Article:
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Simonian v. Cisco Systems


June 17, 2010


The opinion of the court was delivered by: Samuel Der-Yeghiayan United States District Court Judge



This matter is before the court on Defendant Cisco Systems, Inc.'s (Cisco) motion to dismiss. For the reasons stated below, we grant the motion to dismiss.


Plaintiff Thomas Simonian (Simonian), who is a relator for the purposes of this qui tam action, alleges that Cisco has marked its products with expired patents, and provides Internet Protocol Set Top Box Model No. IPN330HD as an example. The Internet Protocol Set Top Box Model No. IPN330HD shown in the complaint was allegedly manufactured in October 2009. Seven of the patents marked on the Internet Protocol Set Top Box Model No. IPN330HD were allegedly expired at the time of the product's manufacture. According to Simonian, Cisco is a sophisticated company, with "decades of experience applying for, obtaining, and/or litigating patents." (Compl. Par. 17). Simonian contends that Cisco has knowledge that its products are marked with expired patents. Simonian also claims that Cisco "intentionally marked its products with the expired patents . . . to prevent competitors from entering the market and for the purpose of deceiving the public." (Compl. Par. 20). Simonian has brought a qui tam action against Cisco for false patent marking pursuant to 35 U.S.C. §292. Cisco has moved to dismiss Simonian's claim.


Federal Rule of Civil Procedure 12(b)(1) (Rule 12(b)(1)) requires a court to dismiss an action when it lacks subject matter jurisdiction. United Phosphorus, Ltd. v. Angus Chemical Co., 322 F.3d 942, 946 (7th Cir. 2003). If the concern of the court or party challenging subject matter jurisdiction is that "subject matter jurisdiction is not evident on the face of the complaint, the motion to dismiss pursuant to Rule 12(b)(1) would be analyzed as any other motion to dismiss, by assuming for purposes of the motion that the allegations in the complaint are true." Id.; see also Ezekiel v. Michel, 66 F.3d 894, 897 (7th Cir. 1995)(stating that when reviewing a motion to dismiss brought under Rule 12(b)(1), this court "must accept as true all well-pleaded factual allegations, and draw reasonable inferences in favor of the plaintiff"). For the purpose of determining subject matter jurisdiction, this court "may properly look beyond the jurisdictional allegations of the complaint and view whatever evidence has been submitted on the issue to determine whether in fact subject matter jurisdiction exists." Ezekiel, 66 F.3d at 897 (quoting Capitol Leasing Co. v. Federal Deposit Insurance Corp., 999 F.2d 188, 191 (7th Cir. 1993)). The burden of proof in a Rule 12(b)(1) motion is "on the party asserting jurisdiction." United Phosphorus, Ltd., 322 F.3d at 946.

In ruling on a motion to dismiss brought pursuant to Federal Rule of Civil Procedure Rule 12(b)(6) (Rule 12(b)(6)), a court must "take all of the factual allegations in the complaint as true" and make reasonable inferences in favor of the plaintiff. Ashcroft v. Iqbal, 129 S.Ct. 1937, 1949 (2009)(stating that the tenet is "inapplicable to legal conclusions"); Thompson v. Ill. Dep't of Prof'l Regulation, 300 F.3d 750, 753 (7th Cir. 2002). To defeat a motion to dismiss brought pursuant to Rule 12(b)(6), "a complaint must contain sufficient factual matter, accepted as true, to state a claim to relief that is plausible on its face." Iqbal, 129 S.Ct. at 1949 (internal quotations omitted)(emphasis in original)(quoting in part Bell Atlantic Corp. v. Twombly, 550 U.S. 544, 570 (2007)).


Cisco argues that Simonian's complaint should be dismissed because Simonian lacks standing to pursue his claim and because Simonian has not met the pleading requirements of Federal Rule of Civil Procedure 8(a) (Rule 8(a)) or Federal Rule of Civil Procedure 9(b) (Rule 9(b)).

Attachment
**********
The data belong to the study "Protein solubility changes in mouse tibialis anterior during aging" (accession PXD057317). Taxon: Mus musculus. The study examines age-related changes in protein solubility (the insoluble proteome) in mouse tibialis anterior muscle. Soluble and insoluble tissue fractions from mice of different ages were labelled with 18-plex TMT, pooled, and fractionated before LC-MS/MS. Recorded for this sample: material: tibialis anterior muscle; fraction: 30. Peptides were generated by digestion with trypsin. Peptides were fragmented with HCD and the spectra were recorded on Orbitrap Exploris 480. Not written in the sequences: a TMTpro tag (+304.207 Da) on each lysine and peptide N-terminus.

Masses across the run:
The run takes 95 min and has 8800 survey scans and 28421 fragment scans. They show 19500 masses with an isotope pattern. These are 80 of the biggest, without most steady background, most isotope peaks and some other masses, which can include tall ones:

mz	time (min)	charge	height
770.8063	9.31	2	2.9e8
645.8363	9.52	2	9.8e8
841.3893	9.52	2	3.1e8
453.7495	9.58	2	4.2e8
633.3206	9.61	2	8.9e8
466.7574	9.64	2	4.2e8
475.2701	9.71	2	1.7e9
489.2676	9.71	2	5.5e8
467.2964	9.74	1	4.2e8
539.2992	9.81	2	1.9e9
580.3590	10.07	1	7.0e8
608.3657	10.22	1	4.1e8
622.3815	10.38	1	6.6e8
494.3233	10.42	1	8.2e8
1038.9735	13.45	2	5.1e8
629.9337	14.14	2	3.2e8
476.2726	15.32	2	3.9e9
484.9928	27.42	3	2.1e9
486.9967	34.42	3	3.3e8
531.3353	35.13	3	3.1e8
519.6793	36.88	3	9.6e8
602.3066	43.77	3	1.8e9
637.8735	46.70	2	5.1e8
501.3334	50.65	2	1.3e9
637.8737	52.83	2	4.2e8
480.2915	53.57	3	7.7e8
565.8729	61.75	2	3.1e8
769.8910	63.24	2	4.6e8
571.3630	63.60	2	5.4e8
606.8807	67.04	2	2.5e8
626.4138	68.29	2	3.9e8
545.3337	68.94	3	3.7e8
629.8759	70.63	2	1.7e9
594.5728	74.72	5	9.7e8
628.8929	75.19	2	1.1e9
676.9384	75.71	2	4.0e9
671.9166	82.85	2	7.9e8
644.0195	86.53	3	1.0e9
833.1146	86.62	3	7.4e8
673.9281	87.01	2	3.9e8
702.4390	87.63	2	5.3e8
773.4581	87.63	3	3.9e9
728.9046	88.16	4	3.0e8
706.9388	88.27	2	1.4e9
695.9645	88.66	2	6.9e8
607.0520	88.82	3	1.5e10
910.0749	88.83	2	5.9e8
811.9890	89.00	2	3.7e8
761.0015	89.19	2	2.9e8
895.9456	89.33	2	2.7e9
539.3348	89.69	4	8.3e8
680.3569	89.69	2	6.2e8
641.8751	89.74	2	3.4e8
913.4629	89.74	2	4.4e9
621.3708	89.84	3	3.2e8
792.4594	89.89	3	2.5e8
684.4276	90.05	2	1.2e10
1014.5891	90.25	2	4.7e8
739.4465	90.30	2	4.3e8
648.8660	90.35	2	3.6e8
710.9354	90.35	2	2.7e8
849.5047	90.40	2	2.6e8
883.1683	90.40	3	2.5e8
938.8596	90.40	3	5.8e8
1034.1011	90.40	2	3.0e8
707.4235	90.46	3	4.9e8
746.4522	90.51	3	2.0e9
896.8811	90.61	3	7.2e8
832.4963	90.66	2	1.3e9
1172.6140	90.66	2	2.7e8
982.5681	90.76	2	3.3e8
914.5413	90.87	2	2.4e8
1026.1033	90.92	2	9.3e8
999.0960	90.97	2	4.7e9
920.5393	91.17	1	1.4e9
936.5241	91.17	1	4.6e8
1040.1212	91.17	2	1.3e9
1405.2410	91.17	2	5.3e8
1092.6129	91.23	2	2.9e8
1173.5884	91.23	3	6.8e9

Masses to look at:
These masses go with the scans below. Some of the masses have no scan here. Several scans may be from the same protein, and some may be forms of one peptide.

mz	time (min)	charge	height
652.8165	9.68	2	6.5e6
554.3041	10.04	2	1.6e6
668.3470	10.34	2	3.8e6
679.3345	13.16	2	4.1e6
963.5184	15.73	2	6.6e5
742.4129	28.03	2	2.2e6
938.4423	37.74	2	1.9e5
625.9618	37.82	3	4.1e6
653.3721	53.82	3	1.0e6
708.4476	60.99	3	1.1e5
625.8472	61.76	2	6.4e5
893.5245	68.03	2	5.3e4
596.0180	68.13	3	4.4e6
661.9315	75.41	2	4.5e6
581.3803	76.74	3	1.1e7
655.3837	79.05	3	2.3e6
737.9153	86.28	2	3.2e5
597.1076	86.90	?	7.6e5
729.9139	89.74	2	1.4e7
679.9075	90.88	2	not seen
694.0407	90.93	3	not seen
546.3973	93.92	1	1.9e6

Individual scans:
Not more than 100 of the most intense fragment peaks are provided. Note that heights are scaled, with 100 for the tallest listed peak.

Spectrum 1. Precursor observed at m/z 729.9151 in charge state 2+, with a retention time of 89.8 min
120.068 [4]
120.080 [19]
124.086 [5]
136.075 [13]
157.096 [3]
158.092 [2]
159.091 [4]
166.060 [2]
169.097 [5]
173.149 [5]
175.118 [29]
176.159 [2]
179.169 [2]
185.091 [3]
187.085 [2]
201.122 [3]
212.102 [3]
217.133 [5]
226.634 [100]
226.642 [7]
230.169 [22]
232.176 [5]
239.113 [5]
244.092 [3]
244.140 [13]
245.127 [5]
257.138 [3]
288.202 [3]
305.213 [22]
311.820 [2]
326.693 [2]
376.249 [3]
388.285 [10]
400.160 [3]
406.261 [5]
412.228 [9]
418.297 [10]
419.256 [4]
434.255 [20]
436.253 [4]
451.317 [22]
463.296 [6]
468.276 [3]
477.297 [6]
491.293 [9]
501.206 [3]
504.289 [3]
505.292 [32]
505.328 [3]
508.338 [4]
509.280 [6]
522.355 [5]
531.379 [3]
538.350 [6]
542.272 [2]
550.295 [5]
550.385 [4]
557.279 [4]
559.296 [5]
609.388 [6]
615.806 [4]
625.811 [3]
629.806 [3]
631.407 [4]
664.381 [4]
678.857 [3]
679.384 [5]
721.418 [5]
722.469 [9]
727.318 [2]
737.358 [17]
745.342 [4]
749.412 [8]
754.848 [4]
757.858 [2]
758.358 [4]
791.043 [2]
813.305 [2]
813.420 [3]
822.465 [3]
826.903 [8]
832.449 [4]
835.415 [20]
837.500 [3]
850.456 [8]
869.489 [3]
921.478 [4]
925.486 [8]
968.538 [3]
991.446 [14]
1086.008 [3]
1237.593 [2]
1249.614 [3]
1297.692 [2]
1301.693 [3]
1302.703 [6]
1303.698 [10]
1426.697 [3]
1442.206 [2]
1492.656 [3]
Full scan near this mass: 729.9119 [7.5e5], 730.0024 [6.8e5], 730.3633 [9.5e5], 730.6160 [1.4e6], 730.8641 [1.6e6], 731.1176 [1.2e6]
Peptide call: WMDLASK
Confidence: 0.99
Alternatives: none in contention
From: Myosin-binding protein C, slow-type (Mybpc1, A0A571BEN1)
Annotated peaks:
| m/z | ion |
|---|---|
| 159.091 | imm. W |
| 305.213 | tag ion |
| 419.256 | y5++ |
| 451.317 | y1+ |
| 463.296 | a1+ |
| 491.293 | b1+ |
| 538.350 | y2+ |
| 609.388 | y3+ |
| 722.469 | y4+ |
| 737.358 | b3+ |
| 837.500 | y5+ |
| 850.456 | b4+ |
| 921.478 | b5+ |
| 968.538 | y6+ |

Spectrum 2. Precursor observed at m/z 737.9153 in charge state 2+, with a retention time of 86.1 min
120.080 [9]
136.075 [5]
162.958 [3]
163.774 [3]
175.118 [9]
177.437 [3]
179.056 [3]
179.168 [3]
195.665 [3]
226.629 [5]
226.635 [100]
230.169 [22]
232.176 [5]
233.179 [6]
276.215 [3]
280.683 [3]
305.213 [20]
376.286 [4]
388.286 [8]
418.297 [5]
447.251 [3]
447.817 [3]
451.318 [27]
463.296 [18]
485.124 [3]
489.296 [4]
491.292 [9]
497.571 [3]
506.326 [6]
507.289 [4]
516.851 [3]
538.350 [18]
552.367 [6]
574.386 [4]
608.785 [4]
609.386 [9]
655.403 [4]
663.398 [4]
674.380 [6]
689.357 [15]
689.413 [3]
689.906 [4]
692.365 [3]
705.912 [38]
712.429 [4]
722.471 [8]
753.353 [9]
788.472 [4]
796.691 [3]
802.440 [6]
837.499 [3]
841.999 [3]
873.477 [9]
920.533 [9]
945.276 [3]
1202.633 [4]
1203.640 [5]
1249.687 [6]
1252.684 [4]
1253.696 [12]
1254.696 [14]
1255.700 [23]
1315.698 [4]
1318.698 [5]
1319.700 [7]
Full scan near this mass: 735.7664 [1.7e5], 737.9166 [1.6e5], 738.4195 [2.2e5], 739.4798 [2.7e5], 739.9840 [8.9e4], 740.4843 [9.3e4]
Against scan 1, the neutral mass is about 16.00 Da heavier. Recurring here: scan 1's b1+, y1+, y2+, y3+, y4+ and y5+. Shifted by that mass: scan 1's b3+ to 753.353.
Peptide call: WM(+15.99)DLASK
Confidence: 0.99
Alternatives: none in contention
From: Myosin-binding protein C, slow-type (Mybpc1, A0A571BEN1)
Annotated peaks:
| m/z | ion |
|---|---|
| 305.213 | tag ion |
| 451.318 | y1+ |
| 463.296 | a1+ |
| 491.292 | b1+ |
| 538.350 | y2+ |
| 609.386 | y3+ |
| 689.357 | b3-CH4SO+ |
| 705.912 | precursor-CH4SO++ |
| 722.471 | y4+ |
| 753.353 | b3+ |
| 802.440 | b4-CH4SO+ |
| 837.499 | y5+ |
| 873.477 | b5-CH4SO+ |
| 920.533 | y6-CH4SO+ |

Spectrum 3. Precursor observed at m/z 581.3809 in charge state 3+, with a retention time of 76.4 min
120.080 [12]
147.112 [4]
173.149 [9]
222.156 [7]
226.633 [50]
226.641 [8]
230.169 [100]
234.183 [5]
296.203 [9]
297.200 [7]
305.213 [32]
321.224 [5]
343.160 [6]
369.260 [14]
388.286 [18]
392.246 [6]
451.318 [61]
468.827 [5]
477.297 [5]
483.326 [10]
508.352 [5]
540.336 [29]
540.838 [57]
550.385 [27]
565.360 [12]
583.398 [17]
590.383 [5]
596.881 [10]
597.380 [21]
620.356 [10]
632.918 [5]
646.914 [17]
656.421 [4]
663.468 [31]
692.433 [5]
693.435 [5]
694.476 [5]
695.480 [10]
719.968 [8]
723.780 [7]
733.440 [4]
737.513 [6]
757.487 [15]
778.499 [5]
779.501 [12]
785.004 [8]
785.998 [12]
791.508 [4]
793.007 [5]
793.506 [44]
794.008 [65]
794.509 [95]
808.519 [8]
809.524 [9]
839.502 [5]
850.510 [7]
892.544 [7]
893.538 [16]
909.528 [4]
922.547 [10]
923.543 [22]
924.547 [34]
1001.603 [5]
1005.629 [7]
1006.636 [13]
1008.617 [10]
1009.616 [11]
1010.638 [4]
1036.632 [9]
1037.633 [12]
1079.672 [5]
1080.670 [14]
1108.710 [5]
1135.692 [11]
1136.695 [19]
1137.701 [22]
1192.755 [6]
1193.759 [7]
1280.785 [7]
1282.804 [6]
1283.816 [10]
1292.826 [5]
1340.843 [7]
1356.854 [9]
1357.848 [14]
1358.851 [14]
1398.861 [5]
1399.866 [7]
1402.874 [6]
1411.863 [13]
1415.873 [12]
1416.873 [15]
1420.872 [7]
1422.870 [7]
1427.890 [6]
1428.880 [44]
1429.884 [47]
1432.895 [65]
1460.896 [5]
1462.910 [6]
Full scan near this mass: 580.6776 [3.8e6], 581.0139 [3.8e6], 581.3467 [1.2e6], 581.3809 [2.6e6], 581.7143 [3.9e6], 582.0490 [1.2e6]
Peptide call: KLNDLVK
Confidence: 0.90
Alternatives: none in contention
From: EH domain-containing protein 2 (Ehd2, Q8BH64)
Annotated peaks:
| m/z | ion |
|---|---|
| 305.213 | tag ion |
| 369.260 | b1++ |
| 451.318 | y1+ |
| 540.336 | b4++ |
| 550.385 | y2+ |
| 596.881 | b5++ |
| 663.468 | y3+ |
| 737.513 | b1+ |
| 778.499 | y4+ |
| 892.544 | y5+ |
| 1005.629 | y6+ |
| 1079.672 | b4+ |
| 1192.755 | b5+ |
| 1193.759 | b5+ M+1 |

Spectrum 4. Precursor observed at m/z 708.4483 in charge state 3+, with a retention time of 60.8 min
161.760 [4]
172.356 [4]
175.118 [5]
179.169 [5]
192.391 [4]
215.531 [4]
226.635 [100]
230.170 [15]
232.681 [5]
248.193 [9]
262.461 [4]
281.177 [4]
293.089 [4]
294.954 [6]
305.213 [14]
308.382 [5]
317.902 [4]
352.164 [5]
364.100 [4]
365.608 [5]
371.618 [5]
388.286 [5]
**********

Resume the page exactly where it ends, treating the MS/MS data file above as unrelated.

I. Standing

Cisco argues that Simonian lacks standing to pursue a claim under 35 U.S.C. § 292 because he has not alleged that he is a competitor or a purchaser of the product. Generally, to meet the requirements of constitutional standing under Article III, a plaintiff must establish that he (1) suffered "an injury in fact," (2) that the injury is "fairly traceable to the challenged action of the defendant," and (3) that the injury is likely to be redressed by the court. Lujan v. Defender's of Wildlife, 504 U.S. 555, 561 (1992)(citations omitted)(internal quotations omitted). However, in this case, the plain language of 35 U.S.C. § 292(b) provides that "[a]ny person" is permitted to sue for false marking. 35 U.S.C. § 292(b). In addition, 35 U.S.C. § 292 is a qui tam statute. See Forest Group, Inc., 590 F.3d 1295, 1303 (Fed. Cir. 2009)(stating that "Congress' interest in preventing false marking was so great that it enacted a statute which sought to encourage third parties to bring qui tam suits to enforce the statute" and that "the false marking statute explicity permits qui tam actions"). In the case of qui tam statutes, an injury to the United States is sufficient to confer standing upon a relator. See Vermont Agency of Natural Resources v. U.S. ex rel. Stevens,529 U.S. 765, 773-74 (2000)(stating that "the assignee of a claim has standing to assert the injury in fact suffered by the assignor" and that therefore a qui tam statute "can reasonably be regarded as effecting a partial assignment of the Government's damages claim"). The United States is injured when the laws it enacts to protect the public are violated. See Id. at 771 (discussing injury to the sovereignty of the United States); Forest, 590 F.3d at 1302-03 (discussing the important public policy reasons for enforcing the false marking statute). Since the United States suffers an injury when the false marking statute is violated, Simonian has standing to assert a claim against Cisco under 35 U.S.C. § 292.

II. Sufficiency of the Complaint

Cisco argues that Simonian has not alleged sufficient facts to support his claims under either Rule 8(a) or Rule 9(b), and that therefore, Simonian's claim should be dismissed. To prevail on a claim for false marking, a plaintiff must show that a defendant marked "an unpatented article" with the "intent to deceive the public." Forest, 590 F.3d at 1300.

A. Applicability of Rule 9(b)

Since "intent to deceive" is an element of the claim, some courts have found that Rule 9(b) applies to false marking claims. See., e.g., Juniper Networks v. Shipley,2009 WL 1381873, at *4 (N.D. Cal. 2009)(stating that "[t]he false marking statute is a fraud-based claim, which is subject to the pleading requirements of Federal Rule of Civil Procedure 9(b)"). However, the case law is still developing, and at this time, there is no binding precedent on this issue. Although in its reply, Cisco represents that Simonion has conceded that Rule 9(b) applies to false marking claims (see Reply 8 n. 3), Simonian actually indicated that he need not argue whether Rule 9(b) applies because his complaint meets both pleading standards (see Response 11 n. 4).